Professor Travers compares the “tone” of Mr Johnson’s mayoralty favourably with that of Ken Livingstone’s. The atmosphere has been “benign and affable” where Mr Livingstone was “capable of tangling in toxicity”.

My view is that Mr Johnson’s greatest achievement has been not to make a mess of things. The avoidance of mistakes is a much underrated quality in a politician, and he really hasn’t made any. Most of the problems of London are the downsides of its remarkable success as a world city: housing is expensive because – despite the crash of 2008 – the capital’s economy is booming and a large part of the world’s population wants to live in London; the Tube is crowded for the same reason. No mayor would have been able to build houses and transport infrastructure fast enough to keep up with demand, and Mr Johnson’s record on both is better than many acknowledge. He is not, of course, responsible for the strength of London’s economy, but he has not got in its way.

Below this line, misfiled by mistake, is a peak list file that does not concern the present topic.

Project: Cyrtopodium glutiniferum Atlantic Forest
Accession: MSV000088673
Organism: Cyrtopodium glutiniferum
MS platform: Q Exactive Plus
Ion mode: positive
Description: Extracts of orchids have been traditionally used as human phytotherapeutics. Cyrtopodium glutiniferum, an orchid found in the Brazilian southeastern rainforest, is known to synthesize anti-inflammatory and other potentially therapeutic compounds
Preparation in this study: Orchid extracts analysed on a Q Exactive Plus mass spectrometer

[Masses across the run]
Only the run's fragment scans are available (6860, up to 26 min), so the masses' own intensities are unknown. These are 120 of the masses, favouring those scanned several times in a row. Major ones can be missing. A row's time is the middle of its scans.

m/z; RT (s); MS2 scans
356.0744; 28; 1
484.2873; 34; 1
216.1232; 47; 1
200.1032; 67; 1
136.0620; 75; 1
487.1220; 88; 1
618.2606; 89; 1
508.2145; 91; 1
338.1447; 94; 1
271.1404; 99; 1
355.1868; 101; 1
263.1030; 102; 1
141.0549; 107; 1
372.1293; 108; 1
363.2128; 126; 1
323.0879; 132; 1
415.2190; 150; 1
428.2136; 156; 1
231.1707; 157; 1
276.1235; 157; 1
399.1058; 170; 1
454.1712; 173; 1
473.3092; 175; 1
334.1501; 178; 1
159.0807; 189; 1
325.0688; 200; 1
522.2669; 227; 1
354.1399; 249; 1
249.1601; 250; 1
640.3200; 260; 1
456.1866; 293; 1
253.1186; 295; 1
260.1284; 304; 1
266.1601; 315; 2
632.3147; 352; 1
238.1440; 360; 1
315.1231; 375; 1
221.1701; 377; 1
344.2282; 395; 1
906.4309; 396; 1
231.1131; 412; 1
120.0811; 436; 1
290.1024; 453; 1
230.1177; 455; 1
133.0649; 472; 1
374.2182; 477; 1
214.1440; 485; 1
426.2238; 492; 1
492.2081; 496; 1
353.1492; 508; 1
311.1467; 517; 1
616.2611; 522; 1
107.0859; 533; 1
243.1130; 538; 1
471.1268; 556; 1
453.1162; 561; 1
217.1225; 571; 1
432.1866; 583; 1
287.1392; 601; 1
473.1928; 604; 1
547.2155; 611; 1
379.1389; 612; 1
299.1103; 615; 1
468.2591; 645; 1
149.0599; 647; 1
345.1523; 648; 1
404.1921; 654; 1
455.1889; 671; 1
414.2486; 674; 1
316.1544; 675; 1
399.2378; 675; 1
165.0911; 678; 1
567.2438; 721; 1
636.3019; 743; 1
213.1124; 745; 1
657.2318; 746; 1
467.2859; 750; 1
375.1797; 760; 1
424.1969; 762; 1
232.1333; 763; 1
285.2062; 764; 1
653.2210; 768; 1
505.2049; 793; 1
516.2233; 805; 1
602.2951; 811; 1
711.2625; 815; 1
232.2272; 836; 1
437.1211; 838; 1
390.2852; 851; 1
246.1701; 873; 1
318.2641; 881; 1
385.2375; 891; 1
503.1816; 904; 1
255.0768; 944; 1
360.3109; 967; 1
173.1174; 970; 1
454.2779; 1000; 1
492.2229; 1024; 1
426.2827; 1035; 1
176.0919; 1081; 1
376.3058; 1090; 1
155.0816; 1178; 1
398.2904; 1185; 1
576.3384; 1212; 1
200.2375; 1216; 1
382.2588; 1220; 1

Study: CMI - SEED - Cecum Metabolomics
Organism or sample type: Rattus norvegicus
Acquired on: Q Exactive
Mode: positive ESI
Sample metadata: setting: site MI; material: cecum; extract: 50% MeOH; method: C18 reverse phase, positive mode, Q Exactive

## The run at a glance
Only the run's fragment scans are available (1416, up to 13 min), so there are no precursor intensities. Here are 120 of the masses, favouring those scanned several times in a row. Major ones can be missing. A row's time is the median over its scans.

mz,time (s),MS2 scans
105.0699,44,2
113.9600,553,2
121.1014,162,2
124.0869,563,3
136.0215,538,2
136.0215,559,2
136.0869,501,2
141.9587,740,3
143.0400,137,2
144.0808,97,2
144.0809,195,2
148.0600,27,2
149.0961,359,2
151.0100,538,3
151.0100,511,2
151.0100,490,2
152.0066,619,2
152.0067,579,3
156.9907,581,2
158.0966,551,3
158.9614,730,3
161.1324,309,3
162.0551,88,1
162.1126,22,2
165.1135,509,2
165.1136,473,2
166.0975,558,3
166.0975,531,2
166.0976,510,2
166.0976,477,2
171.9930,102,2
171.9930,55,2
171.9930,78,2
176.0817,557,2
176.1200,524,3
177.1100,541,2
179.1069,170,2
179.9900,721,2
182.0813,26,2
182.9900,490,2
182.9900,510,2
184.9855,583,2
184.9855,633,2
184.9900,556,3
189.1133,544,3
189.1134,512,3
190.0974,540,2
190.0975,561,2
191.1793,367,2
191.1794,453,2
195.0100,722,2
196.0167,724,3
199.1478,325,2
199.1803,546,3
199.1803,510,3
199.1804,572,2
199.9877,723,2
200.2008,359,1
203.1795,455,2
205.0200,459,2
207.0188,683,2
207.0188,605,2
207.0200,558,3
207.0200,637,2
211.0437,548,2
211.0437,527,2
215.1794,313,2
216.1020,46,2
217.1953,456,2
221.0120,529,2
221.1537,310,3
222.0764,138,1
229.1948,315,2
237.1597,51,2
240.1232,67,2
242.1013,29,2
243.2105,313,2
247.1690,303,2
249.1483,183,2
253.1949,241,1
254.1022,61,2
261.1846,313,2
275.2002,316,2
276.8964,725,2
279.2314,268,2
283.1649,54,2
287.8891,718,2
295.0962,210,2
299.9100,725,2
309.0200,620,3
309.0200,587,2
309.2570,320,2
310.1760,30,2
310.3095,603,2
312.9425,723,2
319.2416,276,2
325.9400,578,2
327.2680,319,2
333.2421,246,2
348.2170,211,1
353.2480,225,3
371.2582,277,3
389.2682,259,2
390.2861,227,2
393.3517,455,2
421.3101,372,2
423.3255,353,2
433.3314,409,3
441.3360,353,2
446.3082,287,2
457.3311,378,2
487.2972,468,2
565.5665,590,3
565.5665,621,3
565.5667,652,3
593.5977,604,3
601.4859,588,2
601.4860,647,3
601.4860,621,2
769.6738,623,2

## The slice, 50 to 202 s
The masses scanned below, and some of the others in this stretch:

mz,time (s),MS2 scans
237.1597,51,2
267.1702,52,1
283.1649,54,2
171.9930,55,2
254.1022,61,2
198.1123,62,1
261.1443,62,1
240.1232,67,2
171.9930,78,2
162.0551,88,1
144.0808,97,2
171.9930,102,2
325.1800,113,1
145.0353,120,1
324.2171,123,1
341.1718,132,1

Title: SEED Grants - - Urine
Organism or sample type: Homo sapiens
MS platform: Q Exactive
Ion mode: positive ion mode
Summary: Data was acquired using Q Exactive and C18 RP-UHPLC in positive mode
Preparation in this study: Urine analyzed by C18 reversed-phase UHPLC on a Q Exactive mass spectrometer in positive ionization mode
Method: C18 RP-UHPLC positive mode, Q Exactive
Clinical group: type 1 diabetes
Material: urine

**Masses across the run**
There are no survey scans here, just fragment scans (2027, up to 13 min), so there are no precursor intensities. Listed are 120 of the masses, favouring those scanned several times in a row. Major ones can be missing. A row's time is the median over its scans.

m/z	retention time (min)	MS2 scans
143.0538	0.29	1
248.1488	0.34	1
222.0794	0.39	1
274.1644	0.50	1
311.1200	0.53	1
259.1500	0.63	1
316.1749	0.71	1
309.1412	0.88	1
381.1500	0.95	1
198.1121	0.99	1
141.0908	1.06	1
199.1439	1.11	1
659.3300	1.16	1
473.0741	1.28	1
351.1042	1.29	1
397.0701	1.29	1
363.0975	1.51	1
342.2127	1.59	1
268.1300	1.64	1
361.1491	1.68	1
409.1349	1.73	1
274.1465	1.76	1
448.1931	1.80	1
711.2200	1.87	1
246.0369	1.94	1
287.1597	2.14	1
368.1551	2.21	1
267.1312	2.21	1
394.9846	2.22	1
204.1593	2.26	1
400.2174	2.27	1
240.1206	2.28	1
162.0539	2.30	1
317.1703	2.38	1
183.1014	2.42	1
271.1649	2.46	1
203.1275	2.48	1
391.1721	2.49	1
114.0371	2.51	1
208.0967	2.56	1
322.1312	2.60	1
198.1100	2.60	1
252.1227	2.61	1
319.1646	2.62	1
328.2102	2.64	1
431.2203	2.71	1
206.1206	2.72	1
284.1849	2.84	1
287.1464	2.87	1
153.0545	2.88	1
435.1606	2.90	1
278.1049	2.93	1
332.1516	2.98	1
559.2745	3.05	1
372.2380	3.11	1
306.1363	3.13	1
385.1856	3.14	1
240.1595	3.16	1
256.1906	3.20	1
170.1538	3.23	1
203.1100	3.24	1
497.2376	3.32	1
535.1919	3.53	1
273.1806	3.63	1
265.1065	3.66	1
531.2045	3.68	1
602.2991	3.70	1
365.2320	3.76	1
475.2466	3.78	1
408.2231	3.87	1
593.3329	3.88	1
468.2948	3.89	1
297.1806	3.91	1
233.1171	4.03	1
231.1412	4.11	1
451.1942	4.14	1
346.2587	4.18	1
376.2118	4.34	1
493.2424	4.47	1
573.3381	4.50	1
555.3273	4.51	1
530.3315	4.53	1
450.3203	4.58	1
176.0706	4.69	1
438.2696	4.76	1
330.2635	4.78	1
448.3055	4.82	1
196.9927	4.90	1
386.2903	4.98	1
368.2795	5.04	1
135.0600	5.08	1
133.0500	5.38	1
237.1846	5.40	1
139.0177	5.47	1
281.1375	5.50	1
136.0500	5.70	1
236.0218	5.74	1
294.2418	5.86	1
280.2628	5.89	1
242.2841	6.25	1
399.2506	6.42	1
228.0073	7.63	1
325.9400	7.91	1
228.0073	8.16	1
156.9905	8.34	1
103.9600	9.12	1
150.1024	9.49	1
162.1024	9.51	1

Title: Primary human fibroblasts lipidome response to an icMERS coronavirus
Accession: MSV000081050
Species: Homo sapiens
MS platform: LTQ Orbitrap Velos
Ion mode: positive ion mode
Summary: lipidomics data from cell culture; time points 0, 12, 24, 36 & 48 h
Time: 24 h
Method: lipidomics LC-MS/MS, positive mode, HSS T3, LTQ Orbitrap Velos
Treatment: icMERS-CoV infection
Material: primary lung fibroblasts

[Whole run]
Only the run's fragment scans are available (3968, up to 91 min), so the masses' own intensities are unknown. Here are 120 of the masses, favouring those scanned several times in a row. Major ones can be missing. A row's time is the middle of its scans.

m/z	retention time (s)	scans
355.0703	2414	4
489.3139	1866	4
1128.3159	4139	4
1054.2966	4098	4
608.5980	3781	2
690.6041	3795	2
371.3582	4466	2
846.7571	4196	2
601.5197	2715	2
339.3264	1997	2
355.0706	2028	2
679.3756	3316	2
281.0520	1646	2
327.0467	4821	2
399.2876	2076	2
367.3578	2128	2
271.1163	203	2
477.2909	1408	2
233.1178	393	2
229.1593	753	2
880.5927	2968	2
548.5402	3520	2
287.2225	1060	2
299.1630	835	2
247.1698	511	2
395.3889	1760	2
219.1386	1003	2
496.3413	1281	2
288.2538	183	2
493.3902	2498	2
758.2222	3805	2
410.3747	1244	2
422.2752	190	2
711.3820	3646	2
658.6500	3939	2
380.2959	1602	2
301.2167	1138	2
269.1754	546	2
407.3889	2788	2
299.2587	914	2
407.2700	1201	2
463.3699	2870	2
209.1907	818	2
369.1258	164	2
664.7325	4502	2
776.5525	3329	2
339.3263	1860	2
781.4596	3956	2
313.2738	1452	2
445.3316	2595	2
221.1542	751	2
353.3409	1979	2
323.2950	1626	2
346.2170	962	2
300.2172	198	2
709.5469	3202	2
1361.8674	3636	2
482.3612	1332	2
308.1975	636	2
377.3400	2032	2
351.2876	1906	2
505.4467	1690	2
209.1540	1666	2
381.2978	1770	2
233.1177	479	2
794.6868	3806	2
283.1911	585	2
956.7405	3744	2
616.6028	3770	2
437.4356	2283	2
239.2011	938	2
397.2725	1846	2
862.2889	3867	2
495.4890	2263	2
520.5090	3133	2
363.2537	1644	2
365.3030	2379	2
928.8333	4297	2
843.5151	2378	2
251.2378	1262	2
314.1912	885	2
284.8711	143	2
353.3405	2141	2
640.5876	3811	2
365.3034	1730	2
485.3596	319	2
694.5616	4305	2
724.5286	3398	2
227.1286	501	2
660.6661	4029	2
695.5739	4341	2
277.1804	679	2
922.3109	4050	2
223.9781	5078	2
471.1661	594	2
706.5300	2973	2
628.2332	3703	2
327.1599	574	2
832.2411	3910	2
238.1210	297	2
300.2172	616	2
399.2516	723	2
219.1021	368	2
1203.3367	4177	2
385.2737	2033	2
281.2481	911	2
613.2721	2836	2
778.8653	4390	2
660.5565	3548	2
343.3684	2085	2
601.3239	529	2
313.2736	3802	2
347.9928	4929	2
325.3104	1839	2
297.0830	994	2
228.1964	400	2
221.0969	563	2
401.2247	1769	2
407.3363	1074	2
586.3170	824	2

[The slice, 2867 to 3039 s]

As Professor Travers says, “a lot of London’s success has not been because of Boris Johnson, but in politics there is a lot to be said for luck”.

So how has Boris Johnson performed in the key areas for which he is responsible?

Housing

Mr Johnson delivered 100,000 “affordable” homes in eight years, mostly during a recession, whereas Livingstone managed only 80,000 over the same length of time, “while the sun was shining”, as Johnson puts it.

Not nearly enough to keep up with a population growing by about 120,000 a year, but without building up, down or out (into the green belt) it is beginning to become physically and politically impossible to build many more homes in London.

Mr Johnson promised to eradicate rough sleeping on the streets of London by 2012. He failed, and rough sleeping has nearly doubled since then.

Rating:

★★★☆☆

A residential tower block in Lambeth, south London (Getty Images)

Crime